Organizations seeking to change HOW they work may consider Appreciative Inquiry. The Appreciative Inquiry approach evaluates various viewpoints and to create an evolutionary path for the future. It leverages brainstorming, prioritizing, sub-teams, and various other tools we’ve discussed elsewhere, putting them in the context of:
“ . . . study and exploration of what gives life to human systems when they function at their best.”
(see Whitney, The Power of Appreciative Inquiry)
Method of Appreciative Inquiry
First of all, the Appreciative Inquiry approach provides a detailed prescriptive method of information gathering and documentation. Therefore, it requires training and mentoring to learn it and conduct it well. Consider the Appreciative Inquiry approach when you have been properly trained—and your organization seeks far-reaching change.
Its four phases are known as the 4-D model. Consequently, once scope has been determined or is provided, as in the case of many non-governmental organizations (NGO), its phases include:
- Discovery—search and illuminate those factors that give life to the organization, the “best of what is” for the purpose of the organization.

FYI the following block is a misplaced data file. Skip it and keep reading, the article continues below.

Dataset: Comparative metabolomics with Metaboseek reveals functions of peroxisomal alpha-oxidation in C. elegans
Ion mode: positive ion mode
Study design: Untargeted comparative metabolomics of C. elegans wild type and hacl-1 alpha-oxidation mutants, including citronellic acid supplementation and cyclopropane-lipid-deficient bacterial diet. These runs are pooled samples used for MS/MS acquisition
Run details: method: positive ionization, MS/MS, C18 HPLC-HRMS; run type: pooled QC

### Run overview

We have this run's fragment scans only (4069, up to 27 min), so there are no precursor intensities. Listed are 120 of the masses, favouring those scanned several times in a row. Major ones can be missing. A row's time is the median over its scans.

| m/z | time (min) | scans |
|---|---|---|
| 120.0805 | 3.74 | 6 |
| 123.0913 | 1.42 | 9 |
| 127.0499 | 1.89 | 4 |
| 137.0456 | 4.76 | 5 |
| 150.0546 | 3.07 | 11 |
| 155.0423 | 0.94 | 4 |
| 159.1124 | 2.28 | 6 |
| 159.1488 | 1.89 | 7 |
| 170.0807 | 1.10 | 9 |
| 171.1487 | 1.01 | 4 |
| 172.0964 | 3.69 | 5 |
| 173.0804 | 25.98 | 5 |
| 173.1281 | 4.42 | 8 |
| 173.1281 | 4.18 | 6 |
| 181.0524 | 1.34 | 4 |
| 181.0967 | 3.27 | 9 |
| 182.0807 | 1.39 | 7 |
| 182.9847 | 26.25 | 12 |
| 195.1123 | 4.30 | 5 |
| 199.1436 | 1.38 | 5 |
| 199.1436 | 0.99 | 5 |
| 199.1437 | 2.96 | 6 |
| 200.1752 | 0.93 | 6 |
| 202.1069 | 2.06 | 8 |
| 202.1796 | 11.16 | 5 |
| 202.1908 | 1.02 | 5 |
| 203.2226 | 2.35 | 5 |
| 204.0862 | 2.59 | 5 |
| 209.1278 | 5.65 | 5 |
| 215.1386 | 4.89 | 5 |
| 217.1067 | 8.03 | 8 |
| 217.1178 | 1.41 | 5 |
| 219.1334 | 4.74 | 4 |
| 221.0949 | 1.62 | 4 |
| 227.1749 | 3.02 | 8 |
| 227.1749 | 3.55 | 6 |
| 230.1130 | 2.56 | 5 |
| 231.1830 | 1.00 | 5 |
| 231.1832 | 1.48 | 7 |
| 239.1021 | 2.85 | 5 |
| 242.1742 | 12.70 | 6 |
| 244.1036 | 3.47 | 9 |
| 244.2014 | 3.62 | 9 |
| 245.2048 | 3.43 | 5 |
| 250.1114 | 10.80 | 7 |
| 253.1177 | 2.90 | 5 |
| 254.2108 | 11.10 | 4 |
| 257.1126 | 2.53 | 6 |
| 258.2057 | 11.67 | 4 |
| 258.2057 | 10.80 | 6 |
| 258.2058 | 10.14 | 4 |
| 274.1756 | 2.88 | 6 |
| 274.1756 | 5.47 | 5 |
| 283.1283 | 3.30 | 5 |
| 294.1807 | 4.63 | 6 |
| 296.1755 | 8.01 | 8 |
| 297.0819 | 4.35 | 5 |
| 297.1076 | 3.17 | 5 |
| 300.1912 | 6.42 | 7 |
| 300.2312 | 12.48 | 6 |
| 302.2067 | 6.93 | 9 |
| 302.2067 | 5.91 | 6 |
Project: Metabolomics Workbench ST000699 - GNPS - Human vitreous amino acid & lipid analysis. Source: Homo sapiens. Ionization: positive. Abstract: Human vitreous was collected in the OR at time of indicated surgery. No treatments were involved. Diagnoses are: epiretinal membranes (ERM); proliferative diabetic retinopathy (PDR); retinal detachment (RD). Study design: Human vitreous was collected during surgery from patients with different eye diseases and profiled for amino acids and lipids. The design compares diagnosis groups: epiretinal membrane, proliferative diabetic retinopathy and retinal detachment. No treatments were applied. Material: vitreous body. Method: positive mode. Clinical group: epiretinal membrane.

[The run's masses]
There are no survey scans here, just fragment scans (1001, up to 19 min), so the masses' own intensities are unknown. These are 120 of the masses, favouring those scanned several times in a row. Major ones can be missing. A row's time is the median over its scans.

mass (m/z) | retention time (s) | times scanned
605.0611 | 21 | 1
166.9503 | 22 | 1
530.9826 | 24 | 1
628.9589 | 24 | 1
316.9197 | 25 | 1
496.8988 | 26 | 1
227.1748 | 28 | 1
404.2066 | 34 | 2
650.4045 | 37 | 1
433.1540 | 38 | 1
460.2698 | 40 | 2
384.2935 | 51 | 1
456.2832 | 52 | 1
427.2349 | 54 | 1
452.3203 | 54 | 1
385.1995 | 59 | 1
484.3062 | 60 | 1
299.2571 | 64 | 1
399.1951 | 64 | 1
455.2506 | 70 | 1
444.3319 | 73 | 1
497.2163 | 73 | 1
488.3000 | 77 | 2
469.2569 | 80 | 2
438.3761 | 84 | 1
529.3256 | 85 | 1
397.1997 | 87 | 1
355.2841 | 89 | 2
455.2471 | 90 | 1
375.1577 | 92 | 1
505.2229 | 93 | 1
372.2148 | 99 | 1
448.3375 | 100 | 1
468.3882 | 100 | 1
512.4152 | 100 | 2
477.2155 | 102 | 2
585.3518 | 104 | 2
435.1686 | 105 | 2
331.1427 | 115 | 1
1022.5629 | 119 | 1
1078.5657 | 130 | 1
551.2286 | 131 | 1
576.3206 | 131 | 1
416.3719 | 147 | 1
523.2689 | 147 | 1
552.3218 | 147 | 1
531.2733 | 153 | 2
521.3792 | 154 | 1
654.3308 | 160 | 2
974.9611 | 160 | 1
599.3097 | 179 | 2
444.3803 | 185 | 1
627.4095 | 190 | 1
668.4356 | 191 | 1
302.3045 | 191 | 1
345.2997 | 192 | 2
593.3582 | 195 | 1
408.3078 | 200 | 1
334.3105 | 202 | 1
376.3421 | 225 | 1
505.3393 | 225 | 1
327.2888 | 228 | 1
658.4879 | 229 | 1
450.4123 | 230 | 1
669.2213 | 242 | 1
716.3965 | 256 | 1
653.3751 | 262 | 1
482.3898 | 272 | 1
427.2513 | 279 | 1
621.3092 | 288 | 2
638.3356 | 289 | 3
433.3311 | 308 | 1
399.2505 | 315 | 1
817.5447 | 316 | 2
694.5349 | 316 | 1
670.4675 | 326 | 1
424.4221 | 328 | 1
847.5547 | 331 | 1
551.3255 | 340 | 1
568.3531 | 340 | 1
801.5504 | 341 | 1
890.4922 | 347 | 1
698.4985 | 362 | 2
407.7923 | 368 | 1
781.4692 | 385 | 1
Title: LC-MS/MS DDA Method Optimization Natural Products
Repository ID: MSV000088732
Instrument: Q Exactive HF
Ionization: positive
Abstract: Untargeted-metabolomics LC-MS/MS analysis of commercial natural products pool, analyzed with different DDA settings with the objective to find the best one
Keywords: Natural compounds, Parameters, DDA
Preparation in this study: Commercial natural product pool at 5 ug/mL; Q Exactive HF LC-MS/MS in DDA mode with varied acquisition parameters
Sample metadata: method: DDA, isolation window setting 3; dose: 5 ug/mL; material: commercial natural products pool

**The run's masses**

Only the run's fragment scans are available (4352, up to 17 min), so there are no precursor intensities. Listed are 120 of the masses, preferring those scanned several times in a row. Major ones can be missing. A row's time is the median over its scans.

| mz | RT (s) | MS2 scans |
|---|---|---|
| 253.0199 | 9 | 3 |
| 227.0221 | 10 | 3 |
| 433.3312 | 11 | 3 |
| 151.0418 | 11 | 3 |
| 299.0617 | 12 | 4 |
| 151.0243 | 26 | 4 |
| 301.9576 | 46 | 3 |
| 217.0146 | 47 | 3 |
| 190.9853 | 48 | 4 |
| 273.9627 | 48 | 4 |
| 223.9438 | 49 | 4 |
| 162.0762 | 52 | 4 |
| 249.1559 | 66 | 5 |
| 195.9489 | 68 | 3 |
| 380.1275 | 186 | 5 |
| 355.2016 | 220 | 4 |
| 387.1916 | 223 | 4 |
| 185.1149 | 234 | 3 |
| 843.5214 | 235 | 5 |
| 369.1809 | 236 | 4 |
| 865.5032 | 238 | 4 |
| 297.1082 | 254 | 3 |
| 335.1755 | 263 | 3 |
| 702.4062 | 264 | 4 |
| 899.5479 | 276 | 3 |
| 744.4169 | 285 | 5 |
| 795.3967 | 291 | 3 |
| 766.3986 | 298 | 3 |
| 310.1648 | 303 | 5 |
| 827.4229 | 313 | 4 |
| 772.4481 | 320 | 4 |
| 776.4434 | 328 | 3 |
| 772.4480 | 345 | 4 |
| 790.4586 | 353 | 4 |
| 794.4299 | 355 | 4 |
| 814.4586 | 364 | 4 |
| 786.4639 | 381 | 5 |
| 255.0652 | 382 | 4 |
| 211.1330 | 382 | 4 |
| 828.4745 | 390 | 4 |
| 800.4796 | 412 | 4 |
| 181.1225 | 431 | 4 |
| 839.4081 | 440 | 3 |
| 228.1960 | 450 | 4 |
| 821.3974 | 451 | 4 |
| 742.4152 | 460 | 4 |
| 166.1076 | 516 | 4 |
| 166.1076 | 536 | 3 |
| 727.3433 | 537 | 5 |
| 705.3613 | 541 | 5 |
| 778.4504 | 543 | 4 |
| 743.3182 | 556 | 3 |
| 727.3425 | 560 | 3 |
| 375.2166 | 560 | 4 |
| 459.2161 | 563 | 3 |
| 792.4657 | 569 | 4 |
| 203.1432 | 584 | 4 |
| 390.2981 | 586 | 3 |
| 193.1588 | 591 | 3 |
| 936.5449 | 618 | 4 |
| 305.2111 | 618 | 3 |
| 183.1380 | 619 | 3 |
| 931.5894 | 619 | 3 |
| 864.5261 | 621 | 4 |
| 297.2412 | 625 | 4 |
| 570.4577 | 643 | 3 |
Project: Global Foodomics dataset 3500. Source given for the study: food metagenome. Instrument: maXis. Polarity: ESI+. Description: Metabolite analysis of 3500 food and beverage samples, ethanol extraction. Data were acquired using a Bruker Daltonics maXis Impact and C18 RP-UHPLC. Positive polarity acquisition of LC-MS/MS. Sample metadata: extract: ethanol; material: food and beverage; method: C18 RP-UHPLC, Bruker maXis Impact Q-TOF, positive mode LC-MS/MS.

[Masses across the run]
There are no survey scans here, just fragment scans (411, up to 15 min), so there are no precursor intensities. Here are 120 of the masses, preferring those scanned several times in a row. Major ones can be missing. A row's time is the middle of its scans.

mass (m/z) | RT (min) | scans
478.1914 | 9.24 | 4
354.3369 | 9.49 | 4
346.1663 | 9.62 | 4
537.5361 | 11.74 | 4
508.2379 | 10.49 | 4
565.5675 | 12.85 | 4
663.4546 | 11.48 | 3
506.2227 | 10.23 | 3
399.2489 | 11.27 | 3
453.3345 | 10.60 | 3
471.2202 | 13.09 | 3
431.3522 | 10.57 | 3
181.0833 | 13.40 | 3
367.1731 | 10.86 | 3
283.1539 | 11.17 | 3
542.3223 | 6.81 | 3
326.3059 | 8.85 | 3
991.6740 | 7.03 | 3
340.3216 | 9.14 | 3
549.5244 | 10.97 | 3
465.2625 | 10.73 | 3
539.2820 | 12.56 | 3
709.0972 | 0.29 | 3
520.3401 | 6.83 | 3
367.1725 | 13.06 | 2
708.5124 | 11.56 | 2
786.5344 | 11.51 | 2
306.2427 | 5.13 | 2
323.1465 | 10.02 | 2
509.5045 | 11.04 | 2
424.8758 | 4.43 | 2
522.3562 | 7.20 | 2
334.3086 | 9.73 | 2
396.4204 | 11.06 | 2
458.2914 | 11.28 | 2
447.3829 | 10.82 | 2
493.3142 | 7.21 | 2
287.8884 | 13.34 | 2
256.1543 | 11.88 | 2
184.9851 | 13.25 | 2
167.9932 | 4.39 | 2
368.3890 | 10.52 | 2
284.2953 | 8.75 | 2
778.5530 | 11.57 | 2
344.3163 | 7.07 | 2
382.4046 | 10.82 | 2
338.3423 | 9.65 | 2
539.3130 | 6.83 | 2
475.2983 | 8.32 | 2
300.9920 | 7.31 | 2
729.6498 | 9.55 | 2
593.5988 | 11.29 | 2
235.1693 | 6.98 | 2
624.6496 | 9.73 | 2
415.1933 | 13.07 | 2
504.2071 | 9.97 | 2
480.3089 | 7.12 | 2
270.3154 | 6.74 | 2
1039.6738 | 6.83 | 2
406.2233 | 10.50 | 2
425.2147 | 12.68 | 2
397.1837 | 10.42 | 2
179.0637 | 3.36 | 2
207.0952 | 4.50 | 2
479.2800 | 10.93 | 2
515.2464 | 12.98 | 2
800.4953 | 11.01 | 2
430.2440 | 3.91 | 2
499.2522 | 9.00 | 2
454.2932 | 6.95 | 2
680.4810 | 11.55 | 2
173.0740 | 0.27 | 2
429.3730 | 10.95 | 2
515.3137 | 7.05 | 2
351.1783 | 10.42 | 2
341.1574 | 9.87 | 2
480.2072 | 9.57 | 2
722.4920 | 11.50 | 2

- Dream—about what could be.
- Design—the future through dialogue, finding common ground by sharing discoveries and possibilities and seeking common purpose.
- Destiny—construct the future through discipline, innovation, and action.
Comments on Appreciative Inquiry
Because Appreciative Inquiry emphasizes an appreciative view of what has been true in the past (e.g., successes, assets, etc), fundamental change demands a natural baseline. As a result, Appreciative Inquiry encourages a thorough, diligent, and open exploration of what could be true for the organization, once freed from judgment and prejudice.
This method values collaboration at the expense of command-control habits, making it highly amenable to technological change. Appreciative Inquiry workshops span from two days to two weeks, or longer. They rely on many of the tools we have discussed in other newsletters and found in the MG Rush curriculum. However, consider using a professional who specializes in Appreciative Inquiry or can be made readily available as your mentor.
Appreciative Inquiry recognizes that inquiry and change are occurring simultaneously. Inquiry catalyzes change—the things people think and talk about, the things people discover and learn. Therefore, inquiry captures the things that inform dialogue and inspire action through the questions we ask. See the originators Whitney and Watkins for additional reading.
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